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## Algebra 2

### Course: Algebra 2>Unit 10

Lesson 1: Rational equations

# Finding inverses of rational functions

The inverse of a function ƒ is a function that maps every output in ƒ's range to its corresponding input in ƒ's domain. We can find an expression for the inverse of ƒ by solving the equation 𝘹=ƒ(𝘺) for the variable 𝘺. See how it's done with a rational function.

## Want to join the conversation?

• Is the 1 not negative? The answer isn't...

g^-1(x) = (-1 - 3x)/(x - 2) ? •  You are correct... At time stamp , there is a box that pops up in the lower part of the video that says "Sal made a mistake. This is suppose to be g^-1(x) = (-1 - 3x)/(x - 2)"
• At in the video, it should be -1? Correct? • I am just curious about how come the inverse of something like 1/2 is 2/1 verses when we deal with rational functions why do we end up doing what is done in the video? I understand that it is a rule we follow in math, therefore we do it, I was only wondering if anyone knows why we do what we do in this scenario. Also sorry if that sounds convoluted. Thanks for any ideas/answers! • The word "inverse" has a different meaning for every operation. In the case of 1/2 and 2, we call it the "multiplicative inverse," since multiplying 1/2 and 2 gives the multiplicative identity, 1. Multiplicative inverses are also called "reciprocals".

We also have inverses for addition, called "additive inverses." These are number pairs that add up to 0, the additive identity. You know these as negatives, like 3 and -3. 3 and -3 are additive inverses, since -3+3=0.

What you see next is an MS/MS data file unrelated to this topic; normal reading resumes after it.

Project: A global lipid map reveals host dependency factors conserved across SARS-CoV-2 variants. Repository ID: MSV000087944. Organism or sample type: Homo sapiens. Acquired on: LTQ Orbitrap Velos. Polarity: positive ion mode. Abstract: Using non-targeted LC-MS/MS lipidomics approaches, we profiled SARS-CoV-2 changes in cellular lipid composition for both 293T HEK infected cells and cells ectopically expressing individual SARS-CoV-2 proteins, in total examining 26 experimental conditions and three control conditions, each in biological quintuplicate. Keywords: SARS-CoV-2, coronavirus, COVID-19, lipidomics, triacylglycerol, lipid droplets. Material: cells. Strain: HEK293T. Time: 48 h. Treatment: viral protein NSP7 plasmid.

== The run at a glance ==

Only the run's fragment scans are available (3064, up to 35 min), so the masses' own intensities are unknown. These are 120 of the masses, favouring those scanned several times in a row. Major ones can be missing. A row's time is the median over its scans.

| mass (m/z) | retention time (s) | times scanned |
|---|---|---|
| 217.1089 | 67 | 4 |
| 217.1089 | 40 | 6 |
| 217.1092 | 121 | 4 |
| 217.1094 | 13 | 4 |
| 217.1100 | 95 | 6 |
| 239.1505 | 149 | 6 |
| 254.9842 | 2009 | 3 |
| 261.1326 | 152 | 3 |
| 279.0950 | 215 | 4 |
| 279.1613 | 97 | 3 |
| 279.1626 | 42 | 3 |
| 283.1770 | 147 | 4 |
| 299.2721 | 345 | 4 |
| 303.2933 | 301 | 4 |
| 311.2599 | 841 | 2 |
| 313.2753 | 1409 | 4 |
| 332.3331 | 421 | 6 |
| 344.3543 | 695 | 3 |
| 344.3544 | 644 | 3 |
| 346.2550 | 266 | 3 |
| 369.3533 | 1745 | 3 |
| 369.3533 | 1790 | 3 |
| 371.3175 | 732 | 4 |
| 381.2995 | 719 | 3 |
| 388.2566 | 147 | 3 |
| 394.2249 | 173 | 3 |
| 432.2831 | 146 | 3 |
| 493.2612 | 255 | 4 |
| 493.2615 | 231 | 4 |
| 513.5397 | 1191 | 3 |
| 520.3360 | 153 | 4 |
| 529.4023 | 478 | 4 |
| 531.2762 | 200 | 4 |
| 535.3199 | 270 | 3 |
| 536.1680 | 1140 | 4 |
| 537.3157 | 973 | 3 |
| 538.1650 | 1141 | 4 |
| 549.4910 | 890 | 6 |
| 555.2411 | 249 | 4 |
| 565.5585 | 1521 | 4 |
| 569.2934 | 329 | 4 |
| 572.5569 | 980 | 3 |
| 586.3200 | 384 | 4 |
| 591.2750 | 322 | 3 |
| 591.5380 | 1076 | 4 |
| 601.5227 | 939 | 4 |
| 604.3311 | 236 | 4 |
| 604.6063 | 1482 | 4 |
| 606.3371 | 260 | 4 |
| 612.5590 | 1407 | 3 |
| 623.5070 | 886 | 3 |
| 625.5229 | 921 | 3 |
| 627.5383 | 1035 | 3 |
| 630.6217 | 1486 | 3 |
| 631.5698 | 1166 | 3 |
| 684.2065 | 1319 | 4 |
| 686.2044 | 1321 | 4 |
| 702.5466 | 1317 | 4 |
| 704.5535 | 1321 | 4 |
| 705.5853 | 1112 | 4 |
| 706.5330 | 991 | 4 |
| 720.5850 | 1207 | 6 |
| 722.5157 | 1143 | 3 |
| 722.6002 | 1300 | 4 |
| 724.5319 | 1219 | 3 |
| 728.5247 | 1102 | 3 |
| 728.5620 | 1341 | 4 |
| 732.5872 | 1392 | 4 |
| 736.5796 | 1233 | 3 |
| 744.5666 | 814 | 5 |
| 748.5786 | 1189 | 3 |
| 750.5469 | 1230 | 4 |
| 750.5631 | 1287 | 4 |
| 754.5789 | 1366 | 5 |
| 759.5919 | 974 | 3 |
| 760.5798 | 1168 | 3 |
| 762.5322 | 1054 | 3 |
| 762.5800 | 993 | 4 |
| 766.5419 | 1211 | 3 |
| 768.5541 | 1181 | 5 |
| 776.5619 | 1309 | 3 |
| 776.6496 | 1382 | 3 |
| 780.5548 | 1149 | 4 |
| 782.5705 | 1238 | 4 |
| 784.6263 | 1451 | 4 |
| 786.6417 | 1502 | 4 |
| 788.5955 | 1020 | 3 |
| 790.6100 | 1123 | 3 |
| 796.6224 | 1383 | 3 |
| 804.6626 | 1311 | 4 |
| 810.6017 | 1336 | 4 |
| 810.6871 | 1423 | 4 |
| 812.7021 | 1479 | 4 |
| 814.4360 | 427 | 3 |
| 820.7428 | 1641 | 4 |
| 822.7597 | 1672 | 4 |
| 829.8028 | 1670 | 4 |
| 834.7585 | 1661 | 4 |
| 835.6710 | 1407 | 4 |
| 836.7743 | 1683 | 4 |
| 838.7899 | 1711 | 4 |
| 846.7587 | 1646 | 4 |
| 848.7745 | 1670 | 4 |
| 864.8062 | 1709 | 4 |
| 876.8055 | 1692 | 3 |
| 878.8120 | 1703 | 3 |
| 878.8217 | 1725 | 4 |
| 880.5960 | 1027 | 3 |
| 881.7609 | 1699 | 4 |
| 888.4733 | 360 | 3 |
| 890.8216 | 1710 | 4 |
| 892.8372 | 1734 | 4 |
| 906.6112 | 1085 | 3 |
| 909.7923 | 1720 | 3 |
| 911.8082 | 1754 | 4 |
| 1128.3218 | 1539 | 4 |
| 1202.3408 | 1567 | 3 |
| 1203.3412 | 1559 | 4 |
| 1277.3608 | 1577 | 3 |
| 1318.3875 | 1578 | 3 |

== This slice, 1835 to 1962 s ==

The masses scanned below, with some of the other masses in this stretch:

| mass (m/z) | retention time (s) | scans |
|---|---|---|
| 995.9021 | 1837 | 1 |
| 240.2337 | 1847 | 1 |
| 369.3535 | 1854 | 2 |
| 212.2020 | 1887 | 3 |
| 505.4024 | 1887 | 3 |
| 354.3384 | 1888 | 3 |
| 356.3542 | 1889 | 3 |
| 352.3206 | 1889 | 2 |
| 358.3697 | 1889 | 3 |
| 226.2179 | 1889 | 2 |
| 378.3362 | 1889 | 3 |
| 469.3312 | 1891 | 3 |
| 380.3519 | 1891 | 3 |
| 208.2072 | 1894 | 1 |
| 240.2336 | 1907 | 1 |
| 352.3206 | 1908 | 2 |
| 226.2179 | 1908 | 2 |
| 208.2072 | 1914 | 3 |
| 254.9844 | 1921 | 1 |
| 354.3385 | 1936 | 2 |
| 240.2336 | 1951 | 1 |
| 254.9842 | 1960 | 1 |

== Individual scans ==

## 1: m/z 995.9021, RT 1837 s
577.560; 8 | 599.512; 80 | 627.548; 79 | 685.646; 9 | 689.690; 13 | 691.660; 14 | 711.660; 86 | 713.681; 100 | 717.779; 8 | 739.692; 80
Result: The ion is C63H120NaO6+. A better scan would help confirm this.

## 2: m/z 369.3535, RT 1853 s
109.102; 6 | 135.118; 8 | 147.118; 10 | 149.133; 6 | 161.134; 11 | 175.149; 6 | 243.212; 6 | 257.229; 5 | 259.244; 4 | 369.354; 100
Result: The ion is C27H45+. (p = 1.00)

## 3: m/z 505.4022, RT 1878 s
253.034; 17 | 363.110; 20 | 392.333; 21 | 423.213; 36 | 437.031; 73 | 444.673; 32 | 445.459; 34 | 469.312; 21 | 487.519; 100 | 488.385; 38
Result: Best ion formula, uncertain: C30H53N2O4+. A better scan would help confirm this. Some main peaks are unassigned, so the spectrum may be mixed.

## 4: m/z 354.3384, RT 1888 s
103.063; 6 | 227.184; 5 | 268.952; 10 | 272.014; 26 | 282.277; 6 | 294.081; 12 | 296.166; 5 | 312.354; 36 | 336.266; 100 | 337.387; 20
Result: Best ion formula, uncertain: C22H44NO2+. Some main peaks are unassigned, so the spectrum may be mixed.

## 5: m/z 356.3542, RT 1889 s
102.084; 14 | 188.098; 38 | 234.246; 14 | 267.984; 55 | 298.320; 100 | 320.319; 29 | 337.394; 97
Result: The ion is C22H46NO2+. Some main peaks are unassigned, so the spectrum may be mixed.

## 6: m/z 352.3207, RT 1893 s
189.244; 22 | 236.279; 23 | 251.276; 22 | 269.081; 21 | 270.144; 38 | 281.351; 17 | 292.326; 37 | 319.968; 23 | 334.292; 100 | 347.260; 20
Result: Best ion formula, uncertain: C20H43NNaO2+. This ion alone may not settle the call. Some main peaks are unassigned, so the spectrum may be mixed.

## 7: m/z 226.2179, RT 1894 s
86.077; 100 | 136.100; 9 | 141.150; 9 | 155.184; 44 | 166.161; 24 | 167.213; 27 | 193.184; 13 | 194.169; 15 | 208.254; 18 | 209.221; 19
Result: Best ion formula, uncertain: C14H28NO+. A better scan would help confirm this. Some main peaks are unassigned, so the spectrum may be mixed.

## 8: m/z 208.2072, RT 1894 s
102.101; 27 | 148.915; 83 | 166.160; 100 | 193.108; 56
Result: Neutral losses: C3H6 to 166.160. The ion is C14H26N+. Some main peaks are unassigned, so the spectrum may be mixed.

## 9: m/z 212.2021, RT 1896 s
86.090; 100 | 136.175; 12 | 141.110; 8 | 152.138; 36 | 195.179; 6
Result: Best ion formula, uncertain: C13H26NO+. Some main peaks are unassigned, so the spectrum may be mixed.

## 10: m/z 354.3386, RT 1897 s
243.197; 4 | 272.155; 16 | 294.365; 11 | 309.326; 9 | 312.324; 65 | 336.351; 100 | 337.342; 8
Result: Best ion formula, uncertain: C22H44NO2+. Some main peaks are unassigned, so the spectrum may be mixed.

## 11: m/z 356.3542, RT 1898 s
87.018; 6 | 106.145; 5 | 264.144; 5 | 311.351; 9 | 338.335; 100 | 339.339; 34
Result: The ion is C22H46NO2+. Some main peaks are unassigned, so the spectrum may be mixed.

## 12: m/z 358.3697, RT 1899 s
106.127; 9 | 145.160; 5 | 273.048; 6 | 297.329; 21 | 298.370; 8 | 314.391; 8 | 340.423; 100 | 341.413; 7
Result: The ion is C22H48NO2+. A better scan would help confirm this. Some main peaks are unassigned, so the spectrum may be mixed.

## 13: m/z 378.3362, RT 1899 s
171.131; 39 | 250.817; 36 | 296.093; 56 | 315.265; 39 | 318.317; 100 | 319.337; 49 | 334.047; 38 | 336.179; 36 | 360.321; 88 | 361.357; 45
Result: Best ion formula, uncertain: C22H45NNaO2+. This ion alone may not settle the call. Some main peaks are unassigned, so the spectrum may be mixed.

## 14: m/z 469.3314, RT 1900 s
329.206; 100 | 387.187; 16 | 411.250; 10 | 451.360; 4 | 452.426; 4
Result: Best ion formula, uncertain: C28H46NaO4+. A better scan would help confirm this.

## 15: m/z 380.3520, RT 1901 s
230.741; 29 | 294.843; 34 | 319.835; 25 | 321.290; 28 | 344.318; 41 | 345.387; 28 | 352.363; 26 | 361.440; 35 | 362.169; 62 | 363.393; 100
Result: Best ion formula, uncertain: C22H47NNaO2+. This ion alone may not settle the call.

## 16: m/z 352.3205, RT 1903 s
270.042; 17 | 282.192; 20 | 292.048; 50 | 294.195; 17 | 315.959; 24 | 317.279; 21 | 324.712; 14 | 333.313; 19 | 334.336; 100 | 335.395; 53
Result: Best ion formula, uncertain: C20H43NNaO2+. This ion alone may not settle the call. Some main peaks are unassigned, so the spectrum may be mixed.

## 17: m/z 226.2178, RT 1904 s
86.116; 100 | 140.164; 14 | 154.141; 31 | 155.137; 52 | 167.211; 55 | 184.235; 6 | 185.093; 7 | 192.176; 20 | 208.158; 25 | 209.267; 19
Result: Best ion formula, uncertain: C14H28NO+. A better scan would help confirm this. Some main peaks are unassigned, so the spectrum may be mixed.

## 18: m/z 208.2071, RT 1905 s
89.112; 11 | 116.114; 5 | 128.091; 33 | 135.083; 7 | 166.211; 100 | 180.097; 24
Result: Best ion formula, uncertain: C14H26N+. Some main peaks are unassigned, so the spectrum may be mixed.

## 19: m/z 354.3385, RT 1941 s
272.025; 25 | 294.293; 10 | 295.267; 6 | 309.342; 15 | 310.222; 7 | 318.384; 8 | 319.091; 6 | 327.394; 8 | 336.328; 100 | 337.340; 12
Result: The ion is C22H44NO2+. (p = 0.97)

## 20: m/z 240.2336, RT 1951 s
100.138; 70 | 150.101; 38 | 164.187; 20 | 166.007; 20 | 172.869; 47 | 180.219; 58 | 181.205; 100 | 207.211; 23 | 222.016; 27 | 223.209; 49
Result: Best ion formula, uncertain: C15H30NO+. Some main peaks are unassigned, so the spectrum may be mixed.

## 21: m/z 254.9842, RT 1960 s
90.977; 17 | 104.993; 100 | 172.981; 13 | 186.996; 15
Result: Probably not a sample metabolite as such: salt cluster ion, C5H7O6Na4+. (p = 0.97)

And we also have inverses for the operation of function composition. These are function pairs where, if we compose them, the result is the identity function y=x. So, for example, if we compose y=3x+1 and y=(x-1)/3, no matter which one is inside or outside, we get y=x. We call these "functional inverses" or "inverse functions."
• I think I am not grabbing the main concept. At , why do you need to express the function in terms of y, or function for x, again? • Why the domains weren't covered in this video? The domain of g(x) is x != -3, and on the other hand the domain of the inverse function is y != 2. Does it mean that g(x) and g^-1(y) are inverse function of each other only when x != -3 and y != 2? Could someone explain this? Thanks. • When rearranging to solve for x, the answer I got was x = 3y+1 / 2-y

I worked out that this can be multiplied by -1/-1 so that the answer is written the same way as in the video. However, I can't make intuitive sense of why this little trick even works. It seems to be values must have changed somehow.

Does anyone have an intuitive explanation of this? • I think that x = (3y+1) / (2-y) IS effectively identical to Sal's version of the correct answer, which is x = (-3y-1) / (-2+y) (ignoring his mistake of not having the 1 be negative). Multiplying both the numerator and the denominator by -1 makes no difference as the functions still output the same answer. Someone correct me on this if I am mistaken, but they are both correct, right?
• Hi all. when solving, i came up with an answer of (3X+1)/(2-X). can someone explain to me how this is equal to (-3X-1)/(X-2)? • I was solving the exercise on this topic. I was asked to find an inverse of f(x)=7x+3/x-5. My answer was 5x+3/x-7, and it was marked wrong, with the correct answer being given as -5x-3/7-x.

Isn't that an equivalent solution? I simply factored a (-1) from the denominator, or is this something that cannot be done? • i believe Sal made a mistake at
am i correct or did miss something? • At , do you have to distribute the y, could you just divide the whole equation by x?